Notre Dame has many traditional rivals.  And, for some of those rivals, there is a little something extra to play for  - a Rivalry Trophy.  The history of the Notre Dame rivalry with Purdue stretches back to 1896, and the two programs played every season from 1946-2014.  This week, as these two great programs go to battle for the first time in seven seasons, the oldest of the Rivalry Trophies, first fought over in 1896, is up for grabs against Purdue - The Shillelagh Trophy. Click here for an article from our friend Phil Houk at Fighting Irish Preview on his article on THE BATTLE FOR THE SHILLELAGH TROPHY.  


Recently, Notre Dame's Fighting Irish leprechaun mascot came under fire as the fourth-most offensive college football mascot in the nation, according to a new survey. Well, so much for surveys, right?  
The University responded by saying that our nickname, Fighting Irish, began as a term used by other schools to mock its athletic teams. In the late 1800's and early 1900's,  anti-Catholicism and anti-immigrant sentiments were strong. Because Notre Dame was largely populated by ethnic Catholics – mostly Irish, but also Germans, Italians and Poles – the university was a natural target for ethnic slurs, it said. At one football game in 1899, Northwestern students chanted “Kill the fighting Irish," Notre Dame said. As for the leprechaun, the University went on to say, it is "symbolic of the Fighting Irish and intentionally a caricature."  Irish-Americans — including those at Notre Dame — again have turned back on former oppressors as a sign of celebration and triumph," the university wrote." In both the upraised fists of the leprechaun mascot and the use of the word “fighting,” the intent is to recognize the determination of the Irish people and, symbolically, the university’s athletes."  Notre Dame went on to note the leprechaun began in England — as a disparaging symbol of Irish people.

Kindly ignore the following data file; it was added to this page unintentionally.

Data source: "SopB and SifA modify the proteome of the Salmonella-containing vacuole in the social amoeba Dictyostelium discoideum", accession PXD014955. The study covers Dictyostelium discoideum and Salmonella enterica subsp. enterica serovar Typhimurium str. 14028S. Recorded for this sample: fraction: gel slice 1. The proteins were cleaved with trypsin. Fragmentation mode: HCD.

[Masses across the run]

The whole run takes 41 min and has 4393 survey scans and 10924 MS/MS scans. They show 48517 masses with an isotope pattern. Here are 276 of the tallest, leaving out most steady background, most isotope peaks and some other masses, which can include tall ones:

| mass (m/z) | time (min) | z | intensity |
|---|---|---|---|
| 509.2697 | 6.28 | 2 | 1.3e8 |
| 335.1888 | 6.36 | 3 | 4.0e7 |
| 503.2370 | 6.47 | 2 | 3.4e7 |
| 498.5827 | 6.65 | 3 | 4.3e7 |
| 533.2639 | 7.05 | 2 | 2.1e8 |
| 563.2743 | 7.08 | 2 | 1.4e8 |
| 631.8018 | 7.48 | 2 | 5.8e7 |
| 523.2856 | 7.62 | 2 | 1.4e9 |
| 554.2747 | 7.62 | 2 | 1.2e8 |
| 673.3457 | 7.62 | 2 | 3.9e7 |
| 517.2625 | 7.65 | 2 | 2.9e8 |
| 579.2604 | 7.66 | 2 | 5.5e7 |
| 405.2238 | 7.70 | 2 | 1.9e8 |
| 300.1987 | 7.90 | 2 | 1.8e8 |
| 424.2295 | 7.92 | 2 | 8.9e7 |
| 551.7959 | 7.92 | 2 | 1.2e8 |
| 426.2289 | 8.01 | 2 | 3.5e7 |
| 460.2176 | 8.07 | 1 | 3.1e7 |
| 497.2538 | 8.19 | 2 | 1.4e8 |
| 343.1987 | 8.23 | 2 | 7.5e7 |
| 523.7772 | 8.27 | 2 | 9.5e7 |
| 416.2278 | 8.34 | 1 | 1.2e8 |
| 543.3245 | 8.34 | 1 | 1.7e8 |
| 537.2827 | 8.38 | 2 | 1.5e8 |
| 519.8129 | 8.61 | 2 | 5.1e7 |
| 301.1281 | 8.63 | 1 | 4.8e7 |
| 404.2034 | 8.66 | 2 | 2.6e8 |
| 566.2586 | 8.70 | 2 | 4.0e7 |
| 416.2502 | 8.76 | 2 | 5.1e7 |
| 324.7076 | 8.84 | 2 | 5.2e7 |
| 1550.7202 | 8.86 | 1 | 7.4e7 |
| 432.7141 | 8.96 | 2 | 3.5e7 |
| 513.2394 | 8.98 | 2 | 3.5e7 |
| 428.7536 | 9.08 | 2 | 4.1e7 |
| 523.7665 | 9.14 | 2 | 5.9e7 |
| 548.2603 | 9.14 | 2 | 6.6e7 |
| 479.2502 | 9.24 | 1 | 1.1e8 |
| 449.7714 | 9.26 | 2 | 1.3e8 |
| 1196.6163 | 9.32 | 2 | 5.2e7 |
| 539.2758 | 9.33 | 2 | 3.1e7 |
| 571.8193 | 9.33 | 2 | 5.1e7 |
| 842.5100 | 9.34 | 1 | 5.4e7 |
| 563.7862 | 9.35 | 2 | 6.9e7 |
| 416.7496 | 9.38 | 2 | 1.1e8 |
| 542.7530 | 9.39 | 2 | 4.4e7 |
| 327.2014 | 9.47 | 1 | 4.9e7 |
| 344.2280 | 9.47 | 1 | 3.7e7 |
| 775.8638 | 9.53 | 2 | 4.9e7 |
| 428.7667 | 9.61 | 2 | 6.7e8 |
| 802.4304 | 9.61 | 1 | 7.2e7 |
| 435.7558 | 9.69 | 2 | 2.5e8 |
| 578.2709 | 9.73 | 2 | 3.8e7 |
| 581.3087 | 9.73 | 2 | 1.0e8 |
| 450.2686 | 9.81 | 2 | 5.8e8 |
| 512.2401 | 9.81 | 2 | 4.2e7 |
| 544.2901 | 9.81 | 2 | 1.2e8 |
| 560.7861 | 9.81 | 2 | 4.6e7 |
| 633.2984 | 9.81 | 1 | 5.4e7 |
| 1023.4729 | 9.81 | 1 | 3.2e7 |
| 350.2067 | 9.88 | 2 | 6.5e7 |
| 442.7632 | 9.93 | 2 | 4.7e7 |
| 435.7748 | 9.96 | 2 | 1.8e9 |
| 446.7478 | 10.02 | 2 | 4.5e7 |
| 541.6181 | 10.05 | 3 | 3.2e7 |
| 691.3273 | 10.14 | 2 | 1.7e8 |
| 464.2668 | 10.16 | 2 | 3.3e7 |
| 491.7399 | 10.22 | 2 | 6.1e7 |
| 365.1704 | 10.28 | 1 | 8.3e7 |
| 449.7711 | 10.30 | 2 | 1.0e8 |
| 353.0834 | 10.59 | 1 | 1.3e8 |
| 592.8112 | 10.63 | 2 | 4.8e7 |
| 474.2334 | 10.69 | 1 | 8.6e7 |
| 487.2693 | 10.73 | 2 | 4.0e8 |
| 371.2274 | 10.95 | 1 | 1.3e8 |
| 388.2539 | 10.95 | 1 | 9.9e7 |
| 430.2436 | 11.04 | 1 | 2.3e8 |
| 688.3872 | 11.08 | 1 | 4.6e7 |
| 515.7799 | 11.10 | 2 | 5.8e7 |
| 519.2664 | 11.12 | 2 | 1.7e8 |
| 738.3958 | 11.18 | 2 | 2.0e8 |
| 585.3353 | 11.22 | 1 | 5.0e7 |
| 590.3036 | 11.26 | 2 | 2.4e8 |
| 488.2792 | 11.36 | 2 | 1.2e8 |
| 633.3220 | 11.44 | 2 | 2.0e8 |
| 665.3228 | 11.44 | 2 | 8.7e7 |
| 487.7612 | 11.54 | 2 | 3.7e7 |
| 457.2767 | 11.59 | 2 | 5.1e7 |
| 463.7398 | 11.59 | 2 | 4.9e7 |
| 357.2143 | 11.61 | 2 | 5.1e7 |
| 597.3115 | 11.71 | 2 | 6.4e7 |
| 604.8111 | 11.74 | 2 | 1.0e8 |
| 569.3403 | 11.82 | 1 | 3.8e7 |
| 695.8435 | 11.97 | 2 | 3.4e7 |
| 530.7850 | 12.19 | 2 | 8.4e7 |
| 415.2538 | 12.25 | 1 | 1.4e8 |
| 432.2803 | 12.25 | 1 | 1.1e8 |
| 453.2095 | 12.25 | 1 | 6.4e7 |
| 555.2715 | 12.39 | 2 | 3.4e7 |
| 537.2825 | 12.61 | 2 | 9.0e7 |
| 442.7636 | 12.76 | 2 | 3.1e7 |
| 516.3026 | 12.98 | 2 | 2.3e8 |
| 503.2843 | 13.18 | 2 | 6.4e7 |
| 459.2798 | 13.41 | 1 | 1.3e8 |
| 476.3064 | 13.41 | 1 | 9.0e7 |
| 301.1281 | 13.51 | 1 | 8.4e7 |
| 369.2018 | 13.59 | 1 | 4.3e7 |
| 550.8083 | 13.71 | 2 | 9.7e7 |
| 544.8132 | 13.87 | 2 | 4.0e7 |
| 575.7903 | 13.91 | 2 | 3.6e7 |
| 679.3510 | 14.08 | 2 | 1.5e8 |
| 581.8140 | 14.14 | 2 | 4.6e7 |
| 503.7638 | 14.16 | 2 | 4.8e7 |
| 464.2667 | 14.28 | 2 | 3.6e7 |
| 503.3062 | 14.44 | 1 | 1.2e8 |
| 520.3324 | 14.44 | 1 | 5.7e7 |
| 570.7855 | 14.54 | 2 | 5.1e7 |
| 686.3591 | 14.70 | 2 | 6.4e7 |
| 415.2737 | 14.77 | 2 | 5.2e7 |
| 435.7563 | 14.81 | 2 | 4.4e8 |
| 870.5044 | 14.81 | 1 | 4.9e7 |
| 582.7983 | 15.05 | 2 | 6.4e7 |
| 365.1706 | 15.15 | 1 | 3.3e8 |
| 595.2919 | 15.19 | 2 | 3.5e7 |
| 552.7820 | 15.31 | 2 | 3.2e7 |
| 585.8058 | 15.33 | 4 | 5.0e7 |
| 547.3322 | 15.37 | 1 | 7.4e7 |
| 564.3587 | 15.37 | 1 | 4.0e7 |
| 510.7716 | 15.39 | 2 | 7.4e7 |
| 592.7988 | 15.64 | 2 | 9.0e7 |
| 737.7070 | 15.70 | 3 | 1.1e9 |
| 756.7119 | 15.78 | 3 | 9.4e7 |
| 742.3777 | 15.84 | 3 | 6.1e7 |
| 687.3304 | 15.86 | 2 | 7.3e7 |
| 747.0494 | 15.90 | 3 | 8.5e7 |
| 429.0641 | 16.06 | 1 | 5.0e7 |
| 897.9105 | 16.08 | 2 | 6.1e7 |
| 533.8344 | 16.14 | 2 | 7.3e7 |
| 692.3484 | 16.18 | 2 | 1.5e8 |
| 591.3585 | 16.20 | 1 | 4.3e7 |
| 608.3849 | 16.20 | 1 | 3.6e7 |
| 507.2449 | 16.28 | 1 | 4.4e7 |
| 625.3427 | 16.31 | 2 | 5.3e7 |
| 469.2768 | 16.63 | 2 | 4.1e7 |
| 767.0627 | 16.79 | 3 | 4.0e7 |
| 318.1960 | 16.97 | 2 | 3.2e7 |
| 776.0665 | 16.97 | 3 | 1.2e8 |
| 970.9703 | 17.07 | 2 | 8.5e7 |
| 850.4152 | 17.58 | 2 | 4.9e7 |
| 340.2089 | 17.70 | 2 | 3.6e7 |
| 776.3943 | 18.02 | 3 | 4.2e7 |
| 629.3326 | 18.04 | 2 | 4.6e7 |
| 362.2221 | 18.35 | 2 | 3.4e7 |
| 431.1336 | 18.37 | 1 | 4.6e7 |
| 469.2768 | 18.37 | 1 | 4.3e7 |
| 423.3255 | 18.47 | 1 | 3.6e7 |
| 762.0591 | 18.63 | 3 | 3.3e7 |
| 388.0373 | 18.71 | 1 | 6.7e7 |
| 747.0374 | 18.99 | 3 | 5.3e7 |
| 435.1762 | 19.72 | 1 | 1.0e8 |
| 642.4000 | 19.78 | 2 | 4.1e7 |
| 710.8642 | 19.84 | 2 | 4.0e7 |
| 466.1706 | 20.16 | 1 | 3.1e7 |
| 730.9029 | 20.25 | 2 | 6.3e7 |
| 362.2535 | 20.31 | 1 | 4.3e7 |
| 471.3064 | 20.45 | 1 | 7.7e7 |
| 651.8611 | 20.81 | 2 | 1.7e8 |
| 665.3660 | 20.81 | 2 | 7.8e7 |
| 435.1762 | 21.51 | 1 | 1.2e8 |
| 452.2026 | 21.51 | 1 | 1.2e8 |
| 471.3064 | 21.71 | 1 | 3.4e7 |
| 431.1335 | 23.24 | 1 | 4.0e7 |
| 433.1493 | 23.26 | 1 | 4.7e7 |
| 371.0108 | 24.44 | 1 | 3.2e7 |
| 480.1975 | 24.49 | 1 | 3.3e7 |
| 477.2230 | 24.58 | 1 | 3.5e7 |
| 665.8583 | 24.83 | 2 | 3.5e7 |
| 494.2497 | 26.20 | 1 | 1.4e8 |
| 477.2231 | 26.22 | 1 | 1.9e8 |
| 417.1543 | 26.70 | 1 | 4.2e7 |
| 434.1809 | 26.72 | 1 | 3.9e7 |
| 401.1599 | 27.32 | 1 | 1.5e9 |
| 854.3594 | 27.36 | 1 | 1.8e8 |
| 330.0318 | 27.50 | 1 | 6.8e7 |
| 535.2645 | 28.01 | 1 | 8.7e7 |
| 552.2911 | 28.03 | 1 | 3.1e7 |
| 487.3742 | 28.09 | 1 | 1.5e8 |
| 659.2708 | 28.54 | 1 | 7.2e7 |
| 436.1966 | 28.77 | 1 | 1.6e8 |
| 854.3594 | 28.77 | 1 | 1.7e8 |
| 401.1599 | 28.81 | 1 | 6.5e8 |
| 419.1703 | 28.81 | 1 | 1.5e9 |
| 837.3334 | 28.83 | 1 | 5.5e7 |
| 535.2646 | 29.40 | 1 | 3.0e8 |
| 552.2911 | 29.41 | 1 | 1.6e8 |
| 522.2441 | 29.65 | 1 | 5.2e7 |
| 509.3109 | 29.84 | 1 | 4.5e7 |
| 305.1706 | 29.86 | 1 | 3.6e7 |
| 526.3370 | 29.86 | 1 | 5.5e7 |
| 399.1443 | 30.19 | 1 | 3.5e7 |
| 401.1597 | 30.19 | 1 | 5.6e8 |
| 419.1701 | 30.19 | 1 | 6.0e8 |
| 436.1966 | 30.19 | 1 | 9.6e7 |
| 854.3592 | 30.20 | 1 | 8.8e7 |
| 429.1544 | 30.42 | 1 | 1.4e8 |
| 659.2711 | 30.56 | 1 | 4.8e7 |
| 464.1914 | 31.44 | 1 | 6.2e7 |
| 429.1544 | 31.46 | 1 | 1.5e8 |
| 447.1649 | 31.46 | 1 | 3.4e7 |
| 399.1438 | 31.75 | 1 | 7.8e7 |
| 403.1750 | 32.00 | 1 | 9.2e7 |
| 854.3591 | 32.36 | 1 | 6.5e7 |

BUT - did you know that the Leprechaun did not come on the scene as the ND Mascot until 1965?  Here's the story of the the Leprechaun's mascot predecessor - an Irish Terrier named CLASHMORE MIKE.

Notre Dame Alumna, Kathleen Ann Kiefer '85, a renowned artist from Manhattan Beach California, recently captured the image of Clashmore Mike in this amazing piece of work on a reclaimed bench seat from Notre Dame Stadium. For more about Kathleen and her Notre Dame Art, please visit her website. We hope to be hosting Kathleen for an art show in Denver in mid October. Stay tuned for details in next week's email blast and on our website.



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